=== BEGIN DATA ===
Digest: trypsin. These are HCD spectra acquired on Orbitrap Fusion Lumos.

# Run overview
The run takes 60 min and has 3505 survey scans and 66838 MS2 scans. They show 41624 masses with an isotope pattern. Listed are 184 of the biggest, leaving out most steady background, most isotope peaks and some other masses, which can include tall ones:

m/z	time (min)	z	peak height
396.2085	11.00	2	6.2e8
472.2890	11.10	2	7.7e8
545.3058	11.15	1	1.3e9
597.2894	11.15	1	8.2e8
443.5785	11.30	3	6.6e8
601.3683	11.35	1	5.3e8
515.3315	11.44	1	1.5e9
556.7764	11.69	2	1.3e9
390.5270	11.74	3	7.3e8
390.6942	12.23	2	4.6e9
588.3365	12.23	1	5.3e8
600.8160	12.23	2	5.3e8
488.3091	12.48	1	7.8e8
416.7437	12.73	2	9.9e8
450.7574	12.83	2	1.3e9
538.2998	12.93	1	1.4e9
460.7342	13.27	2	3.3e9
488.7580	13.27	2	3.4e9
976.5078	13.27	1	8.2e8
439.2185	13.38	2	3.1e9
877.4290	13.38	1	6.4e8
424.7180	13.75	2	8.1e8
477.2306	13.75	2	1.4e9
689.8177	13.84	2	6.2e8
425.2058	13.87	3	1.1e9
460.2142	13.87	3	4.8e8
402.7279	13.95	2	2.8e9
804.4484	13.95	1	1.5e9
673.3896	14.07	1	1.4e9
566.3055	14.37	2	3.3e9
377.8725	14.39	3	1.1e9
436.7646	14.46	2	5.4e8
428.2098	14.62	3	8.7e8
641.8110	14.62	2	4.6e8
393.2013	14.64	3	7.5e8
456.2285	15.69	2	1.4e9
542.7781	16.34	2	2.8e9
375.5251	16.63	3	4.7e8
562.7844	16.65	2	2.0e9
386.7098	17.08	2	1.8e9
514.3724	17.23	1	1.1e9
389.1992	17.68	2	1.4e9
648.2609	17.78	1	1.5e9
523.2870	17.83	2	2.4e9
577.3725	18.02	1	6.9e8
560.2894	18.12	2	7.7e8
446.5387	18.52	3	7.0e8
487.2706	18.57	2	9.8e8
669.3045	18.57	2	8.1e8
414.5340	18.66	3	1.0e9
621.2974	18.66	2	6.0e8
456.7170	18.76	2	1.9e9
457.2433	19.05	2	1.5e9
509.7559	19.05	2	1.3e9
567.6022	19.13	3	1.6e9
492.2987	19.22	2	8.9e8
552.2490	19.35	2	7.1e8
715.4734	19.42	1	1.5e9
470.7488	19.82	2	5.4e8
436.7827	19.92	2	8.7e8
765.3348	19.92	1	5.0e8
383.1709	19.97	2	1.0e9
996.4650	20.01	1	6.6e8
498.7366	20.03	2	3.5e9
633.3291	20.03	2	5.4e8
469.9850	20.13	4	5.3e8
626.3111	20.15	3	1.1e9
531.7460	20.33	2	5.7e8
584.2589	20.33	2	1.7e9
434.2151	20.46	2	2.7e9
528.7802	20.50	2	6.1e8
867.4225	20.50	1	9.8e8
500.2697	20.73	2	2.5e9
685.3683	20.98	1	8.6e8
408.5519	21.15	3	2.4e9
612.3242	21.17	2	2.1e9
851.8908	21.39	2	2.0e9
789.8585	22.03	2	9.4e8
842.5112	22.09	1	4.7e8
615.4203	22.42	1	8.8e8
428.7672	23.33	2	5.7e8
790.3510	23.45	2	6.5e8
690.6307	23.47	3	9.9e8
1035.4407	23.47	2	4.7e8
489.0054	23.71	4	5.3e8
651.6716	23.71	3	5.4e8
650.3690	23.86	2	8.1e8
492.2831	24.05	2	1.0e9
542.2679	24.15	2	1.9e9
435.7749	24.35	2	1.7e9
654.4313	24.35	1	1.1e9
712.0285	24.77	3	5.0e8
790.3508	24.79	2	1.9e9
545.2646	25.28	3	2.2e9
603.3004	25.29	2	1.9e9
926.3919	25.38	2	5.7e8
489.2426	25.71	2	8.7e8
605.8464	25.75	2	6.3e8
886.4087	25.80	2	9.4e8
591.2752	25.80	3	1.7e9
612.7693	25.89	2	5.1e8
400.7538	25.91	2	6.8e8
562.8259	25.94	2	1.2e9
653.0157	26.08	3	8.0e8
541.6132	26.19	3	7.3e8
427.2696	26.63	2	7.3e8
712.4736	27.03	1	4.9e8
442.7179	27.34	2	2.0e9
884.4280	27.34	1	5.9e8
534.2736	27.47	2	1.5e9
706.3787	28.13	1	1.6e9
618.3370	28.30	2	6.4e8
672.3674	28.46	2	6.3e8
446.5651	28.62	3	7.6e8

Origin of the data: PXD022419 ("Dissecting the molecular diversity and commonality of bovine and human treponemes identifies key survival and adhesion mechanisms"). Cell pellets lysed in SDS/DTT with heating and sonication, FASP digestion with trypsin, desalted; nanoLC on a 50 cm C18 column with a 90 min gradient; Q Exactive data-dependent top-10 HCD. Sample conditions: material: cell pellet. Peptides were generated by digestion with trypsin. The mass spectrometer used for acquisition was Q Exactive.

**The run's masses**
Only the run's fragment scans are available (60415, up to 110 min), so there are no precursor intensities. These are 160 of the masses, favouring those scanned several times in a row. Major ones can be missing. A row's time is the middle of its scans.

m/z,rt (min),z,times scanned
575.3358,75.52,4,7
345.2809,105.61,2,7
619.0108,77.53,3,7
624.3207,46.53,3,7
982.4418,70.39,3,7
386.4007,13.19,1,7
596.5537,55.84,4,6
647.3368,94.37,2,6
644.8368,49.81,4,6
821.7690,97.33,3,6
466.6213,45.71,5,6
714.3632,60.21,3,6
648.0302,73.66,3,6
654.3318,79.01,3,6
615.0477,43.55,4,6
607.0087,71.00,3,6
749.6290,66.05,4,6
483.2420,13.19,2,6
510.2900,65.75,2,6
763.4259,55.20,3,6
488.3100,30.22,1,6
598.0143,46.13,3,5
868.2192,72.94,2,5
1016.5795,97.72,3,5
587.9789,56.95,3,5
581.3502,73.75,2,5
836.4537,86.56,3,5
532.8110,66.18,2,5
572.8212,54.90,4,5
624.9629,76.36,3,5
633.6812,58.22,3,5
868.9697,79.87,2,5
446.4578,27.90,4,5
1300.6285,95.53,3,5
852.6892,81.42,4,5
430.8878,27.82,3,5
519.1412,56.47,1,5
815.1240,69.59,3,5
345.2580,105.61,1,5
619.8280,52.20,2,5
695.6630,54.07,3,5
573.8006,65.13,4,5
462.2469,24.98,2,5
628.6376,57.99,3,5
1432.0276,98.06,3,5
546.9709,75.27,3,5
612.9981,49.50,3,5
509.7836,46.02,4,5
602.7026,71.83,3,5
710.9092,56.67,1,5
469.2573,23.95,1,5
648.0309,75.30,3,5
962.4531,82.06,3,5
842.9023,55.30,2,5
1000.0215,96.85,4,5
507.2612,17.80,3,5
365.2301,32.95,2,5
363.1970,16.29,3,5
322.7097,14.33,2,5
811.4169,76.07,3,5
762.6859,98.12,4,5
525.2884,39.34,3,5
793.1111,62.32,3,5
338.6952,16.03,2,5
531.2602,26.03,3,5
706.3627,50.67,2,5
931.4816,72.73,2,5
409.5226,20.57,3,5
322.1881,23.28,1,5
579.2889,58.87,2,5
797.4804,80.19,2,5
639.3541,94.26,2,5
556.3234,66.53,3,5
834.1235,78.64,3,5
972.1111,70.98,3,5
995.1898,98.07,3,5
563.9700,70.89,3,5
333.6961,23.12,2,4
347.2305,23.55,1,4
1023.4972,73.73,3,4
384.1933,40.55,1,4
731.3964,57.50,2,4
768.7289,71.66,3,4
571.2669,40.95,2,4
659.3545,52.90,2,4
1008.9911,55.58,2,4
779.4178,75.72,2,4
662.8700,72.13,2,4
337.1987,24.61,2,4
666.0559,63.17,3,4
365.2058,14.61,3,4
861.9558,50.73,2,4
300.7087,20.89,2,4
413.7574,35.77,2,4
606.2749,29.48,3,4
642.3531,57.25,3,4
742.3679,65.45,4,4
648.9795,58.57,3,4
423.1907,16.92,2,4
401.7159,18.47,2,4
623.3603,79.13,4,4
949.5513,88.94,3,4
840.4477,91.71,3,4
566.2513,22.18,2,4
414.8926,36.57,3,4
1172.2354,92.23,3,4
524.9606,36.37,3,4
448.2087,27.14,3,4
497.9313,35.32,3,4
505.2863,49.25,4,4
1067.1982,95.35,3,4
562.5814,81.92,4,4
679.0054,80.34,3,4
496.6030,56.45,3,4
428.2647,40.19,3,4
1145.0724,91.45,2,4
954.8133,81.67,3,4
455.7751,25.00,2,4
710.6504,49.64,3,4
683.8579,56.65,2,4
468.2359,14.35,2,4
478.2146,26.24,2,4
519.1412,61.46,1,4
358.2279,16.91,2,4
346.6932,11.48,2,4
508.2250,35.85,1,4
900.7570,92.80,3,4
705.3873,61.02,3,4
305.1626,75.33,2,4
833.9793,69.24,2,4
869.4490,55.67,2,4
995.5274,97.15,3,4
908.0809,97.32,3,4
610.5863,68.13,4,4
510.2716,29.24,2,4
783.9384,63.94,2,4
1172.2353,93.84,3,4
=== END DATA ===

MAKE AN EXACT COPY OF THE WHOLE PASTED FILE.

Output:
Digest: trypsin. These are HCD spectra acquired on Orbitrap Fusion Lumos.

# Run overview
The run takes 60 min and has 3505 survey scans and 66838 MS2 scans. They show 41624 masses with an isotope pattern. Listed are 184 of the biggest, leaving out most steady background, most isotope peaks and some other masses, which can include tall ones:

m/z	time (min)	z	peak height
396.2085	11.00	2	6.2e8
472.2890	11.10	2	7.7e8
545.3058	11.15	1	1.3e9
597.2894	11.15	1	8.2e8
443.5785	11.30	3	6.6e8
601.3683	11.35	1	5.3e8
515.3315	11.44	1	1.5e9
556.7764	11.69	2	1.3e9
390.5270	11.74	3	7.3e8
390.6942	12.23	2	4.6e9
588.3365	12.23	1	5.3e8
600.8160	12.23	2	5.3e8
488.3091	12.48	1	7.8e8
416.7437	12.73	2	9.9e8
450.7574	12.83	2	1.3e9
538.2998	12.93	1	1.4e9
460.7342	13.27	2	3.3e9
488.7580	13.27	2	3.4e9
976.5078	13.27	1	8.2e8
439.2185	13.38	2	3.1e9
877.4290	13.38	1	6.4e8
424.7180	13.75	2	8.1e8
477.2306	13.75	2	1.4e9
689.8177	13.84	2	6.2e8
425.2058	13.87	3	1.1e9
460.2142	13.87	3	4.8e8
402.7279	13.95	2	2.8e9
804.4484	13.95	1	1.5e9
673.3896	14.07	1	1.4e9
566.3055	14.37	2	3.3e9
377.8725	14.39	3	1.1e9
436.7646	14.46	2	5.4e8
428.2098	14.62	3	8.7e8
641.8110	14.62	2	4.6e8
393.2013	14.64	3	7.5e8
456.2285	15.69	2	1.4e9
542.7781	16.34	2	2.8e9
375.5251	16.63	3	4.7e8
562.7844	16.65	2	2.0e9
386.7098	17.08	2	1.8e9
514.3724	17.23	1	1.1e9
389.1992	17.68	2	1.4e9
648.2609	17.78	1	1.5e9
523.2870	17.83	2	2.4e9
577.3725	18.02	1	6.9e8
560.2894	18.12	2	7.7e8
446.5387	18.52	3	7.0e8
487.2706	18.57	2	9.8e8
669.3045	18.57	2	8.1e8
414.5340	18.66	3	1.0e9
621.2974	18.66	2	6.0e8
456.7170	18.76	2	1.9e9
457.2433	19.05	2	1.5e9
509.7559	19.05	2	1.3e9
567.6022	19.13	3	1.6e9
492.2987	19.22	2	8.9e8
552.2490	19.35	2	7.1e8
715.4734	19.42	1	1.5e9
470.7488	19.82	2	5.4e8
436.7827	19.92	2	8.7e8
765.3348	19.92	1	5.0e8
383.1709	19.97	2	1.0e9
996.4650	20.01	1	6.6e8
498.7366	20.03	2	3.5e9
633.3291	20.03	2	5.4e8
469.9850	20.13	4	5.3e8
626.3111	20.15	3	1.1e9
531.7460	20.33	2	5.7e8
584.2589	20.33	2	1.7e9
434.2151	20.46	2	2.7e9
528.7802	20.50	2	6.1e8
867.4225	20.50	1	9.8e8
500.2697	20.73	2	2.5e9
685.3683	20.98	1	8.6e8
408.5519	21.15	3	2.4e9
612.3242	21.17	2	2.1e9
851.8908	21.39	2	2.0e9
789.8585	22.03	2	9.4e8
842.5112	22.09	1	4.7e8
615.4203	22.42	1	8.8e8
428.7672	23.33	2	5.7e8
790.3510	23.45	2	6.5e8
690.6307	23.47	3	9.9e8
1035.4407	23.47	2	4.7e8
489.0054	23.71	4	5.3e8
651.6716	23.71	3	5.4e8
650.3690	23.86	2	8.1e8
492.2831	24.05	2	1.0e9
542.2679	24.15	2	1.9e9
435.7749	24.35	2	1.7e9
654.4313	24.35	1	1.1e9
712.0285	24.77	3	5.0e8
790.3508	24.79	2	1.9e9
545.2646	25.28	3	2.2e9
603.3004	25.29	2	1.9e9
926.3919	25.38	2	5.7e8
489.2426	25.71	2	8.7e8
605.8464	25.75	2	6.3e8
886.4087	25.80	2	9.4e8
591.2752	25.80	3	1.7e9
612.7693	25.89	2	5.1e8
400.7538	25.91	2	6.8e8
562.8259	25.94	2	1.2e9
653.0157	26.08	3	8.0e8
541.6132	26.19	3	7.3e8
427.2696	26.63	2	7.3e8
712.4736	27.03	1	4.9e8
442.7179	27.34	2	2.0e9
884.4280	27.34	1	5.9e8
534.2736	27.47	2	1.5e9
706.3787	28.13	1	1.6e9
618.3370	28.30	2	6.4e8
672.3674	28.46	2	6.3e8
446.5651	28.62	3	7.6e8

Origin of the data: PXD022419 ("Dissecting the molecular diversity and commonality of bovine and human treponemes identifies key survival and adhesion mechanisms"). Cell pellets lysed in SDS/DTT with heating and sonication, FASP digestion with trypsin, desalted; nanoLC on a 50 cm C18 column with a 90 min gradient; Q Exactive data-dependent top-10 HCD. Sample conditions: material: cell pellet. Peptides were generated by digestion with trypsin. The mass spectrometer used for acquisition was Q Exactive.

**The run's masses**
Only the run's fragment scans are available (60415, up to 110 min), so there are no precursor intensities. These are 160 of the masses, favouring those scanned several times in a row. Major ones can be missing. A row's time is the middle of its scans.

m/z,rt (min),z,times scanned
575.3358,75.52,4,7
345.2809,105.61,2,7
619.0108,77.53,3,7
624.3207,46.53,3,7
982.4418,70.39,3,7
386.4007,13.19,1,7
596.5537,55.84,4,6
647.3368,94.37,2,6
644.8368,49.81,4,6
821.7690,97.33,3,6
466.6213,45.71,5,6
714.3632,60.21,3,6
648.0302,73.66,3,6
654.3318,79.01,3,6
615.0477,43.55,4,6
607.0087,71.00,3,6
749.6290,66.05,4,6
483.2420,13.19,2,6
510.2900,65.75,2,6
763.4259,55.20,3,6
488.3100,30.22,1,6
598.0143,46.13,3,5
868.2192,72.94,2,5
1016.5795,97.72,3,5
587.9789,56.95,3,5
581.3502,73.75,2,5
836.4537,86.56,3,5
532.8110,66.18,2,5
572.8212,54.90,4,5
624.9629,76.36,3,5
633.6812,58.22,3,5
868.9697,79.87,2,5
446.4578,27.90,4,5
1300.6285,95.53,3,5
852.6892,81.42,4,5
430.8878,27.82,3,5
519.1412,56.47,1,5
815.1240,69.59,3,5
345.2580,105.61,1,5
619.8280,52.20,2,5
695.6630,54.07,3,5
573.8006,65.13,4,5
462.2469,24.98,2,5
628.6376,57.99,3,5
1432.0276,98.06,3,5
546.9709,75.27,3,5
612.9981,49.50,3,5
509.7836,46.02,4,5
602.7026,71.83,3,5
710.9092,56.67,1,5
469.2573,23.95,1,5
648.0309,75.30,3,5
962.4531,82.06,3,5
842.9023,55.30,2,5
1000.0215,96.85,4,5
507.2612,17.80,3,5
365.2301,32.95,2,5
363.1970,16.29,3,5
322.7097,14.33,2,5
811.4169,76.07,3,5
762.6859,98.12,4,5
525.2884,39.34,3,5
793.1111,62.32,3,5
338.6952,16.03,2,5
531.2602,26.03,3,5
706.3627,50.67,2,5
931.4816,72.73,2,5
409.5226,20.57,3,5
322.1881,23.28,1,5
579.2889,58.87,2,5
797.4804,80.19,2,5
639.3541,94.26,2,5
556.3234,66.53,3,5
834.1235,78.64,3,5
972.1111,70.98,3,5
995.1898,98.07,3,5
563.9700,70.89,3,5
333.6961,23.12,2,4
347.2305,23.55,1,4
1023.4972,73.73,3,4
384.1933,40.55,1,4
731.3964,57.50,2,4
768.7289,71.66,3,4
571.2669,40.95,2,4
659.3545,52.90,2,4
1008.9911,55.58,2,4
779.4178,75.72,2,4
662.8700,72.13,2,4
337.1987,24.61,2,4
666.0559,63.17,3,4
365.2058,14.61,3,4
861.9558,50.73,2,4
300.7087,20.89,2,4
413.7574,35.77,2,4
606.2749,29.48,3,4
642.3531,57.25,3,4
742.3679,65.45,4,4
648.9795,58.57,3,4
423.1907,16.92,2,4
401.7159,18.47,2,4
623.3603,79.13,4,4
949.5513,88.94,3,4
840.4477,91.71,3,4
566.2513,22.18,2,4
414.8926,36.57,3,4
1172.2354,92.23,3,4
524.9606,36.37,3,4
448.2087,27.14,3,4
497.9313,35.32,3,4
505.2863,49.25,4,4
1067.1982,95.35,3,4
562.5814,81.92,4,4
679.0054,80.34,3,4
496.6030,56.45,3,4
428.2647,40.19,3,4
1145.0724,91.45,2,4
954.8133,81.67,3,4
455.7751,25.00,2,4
710.6504,49.64,3,4
683.8579,56.65,2,4
468.2359,14.35,2,4
478.2146,26.24,2,4
519.1412,61.46,1,4
358.2279,16.91,2,4
346.6932,11.48,2,4
508.2250,35.85,1,4
900.7570,92.80,3,4
705.3873,61.02,3,4
305.1626,75.33,2,4
833.9793,69.24,2,4
869.4490,55.67,2,4
995.5274,97.15,3,4
908.0809,97.32,3,4
610.5863,68.13,4,4
510.2716,29.24,2,4
783.9384,63.94,2,4
1172.2353,93.84,3,4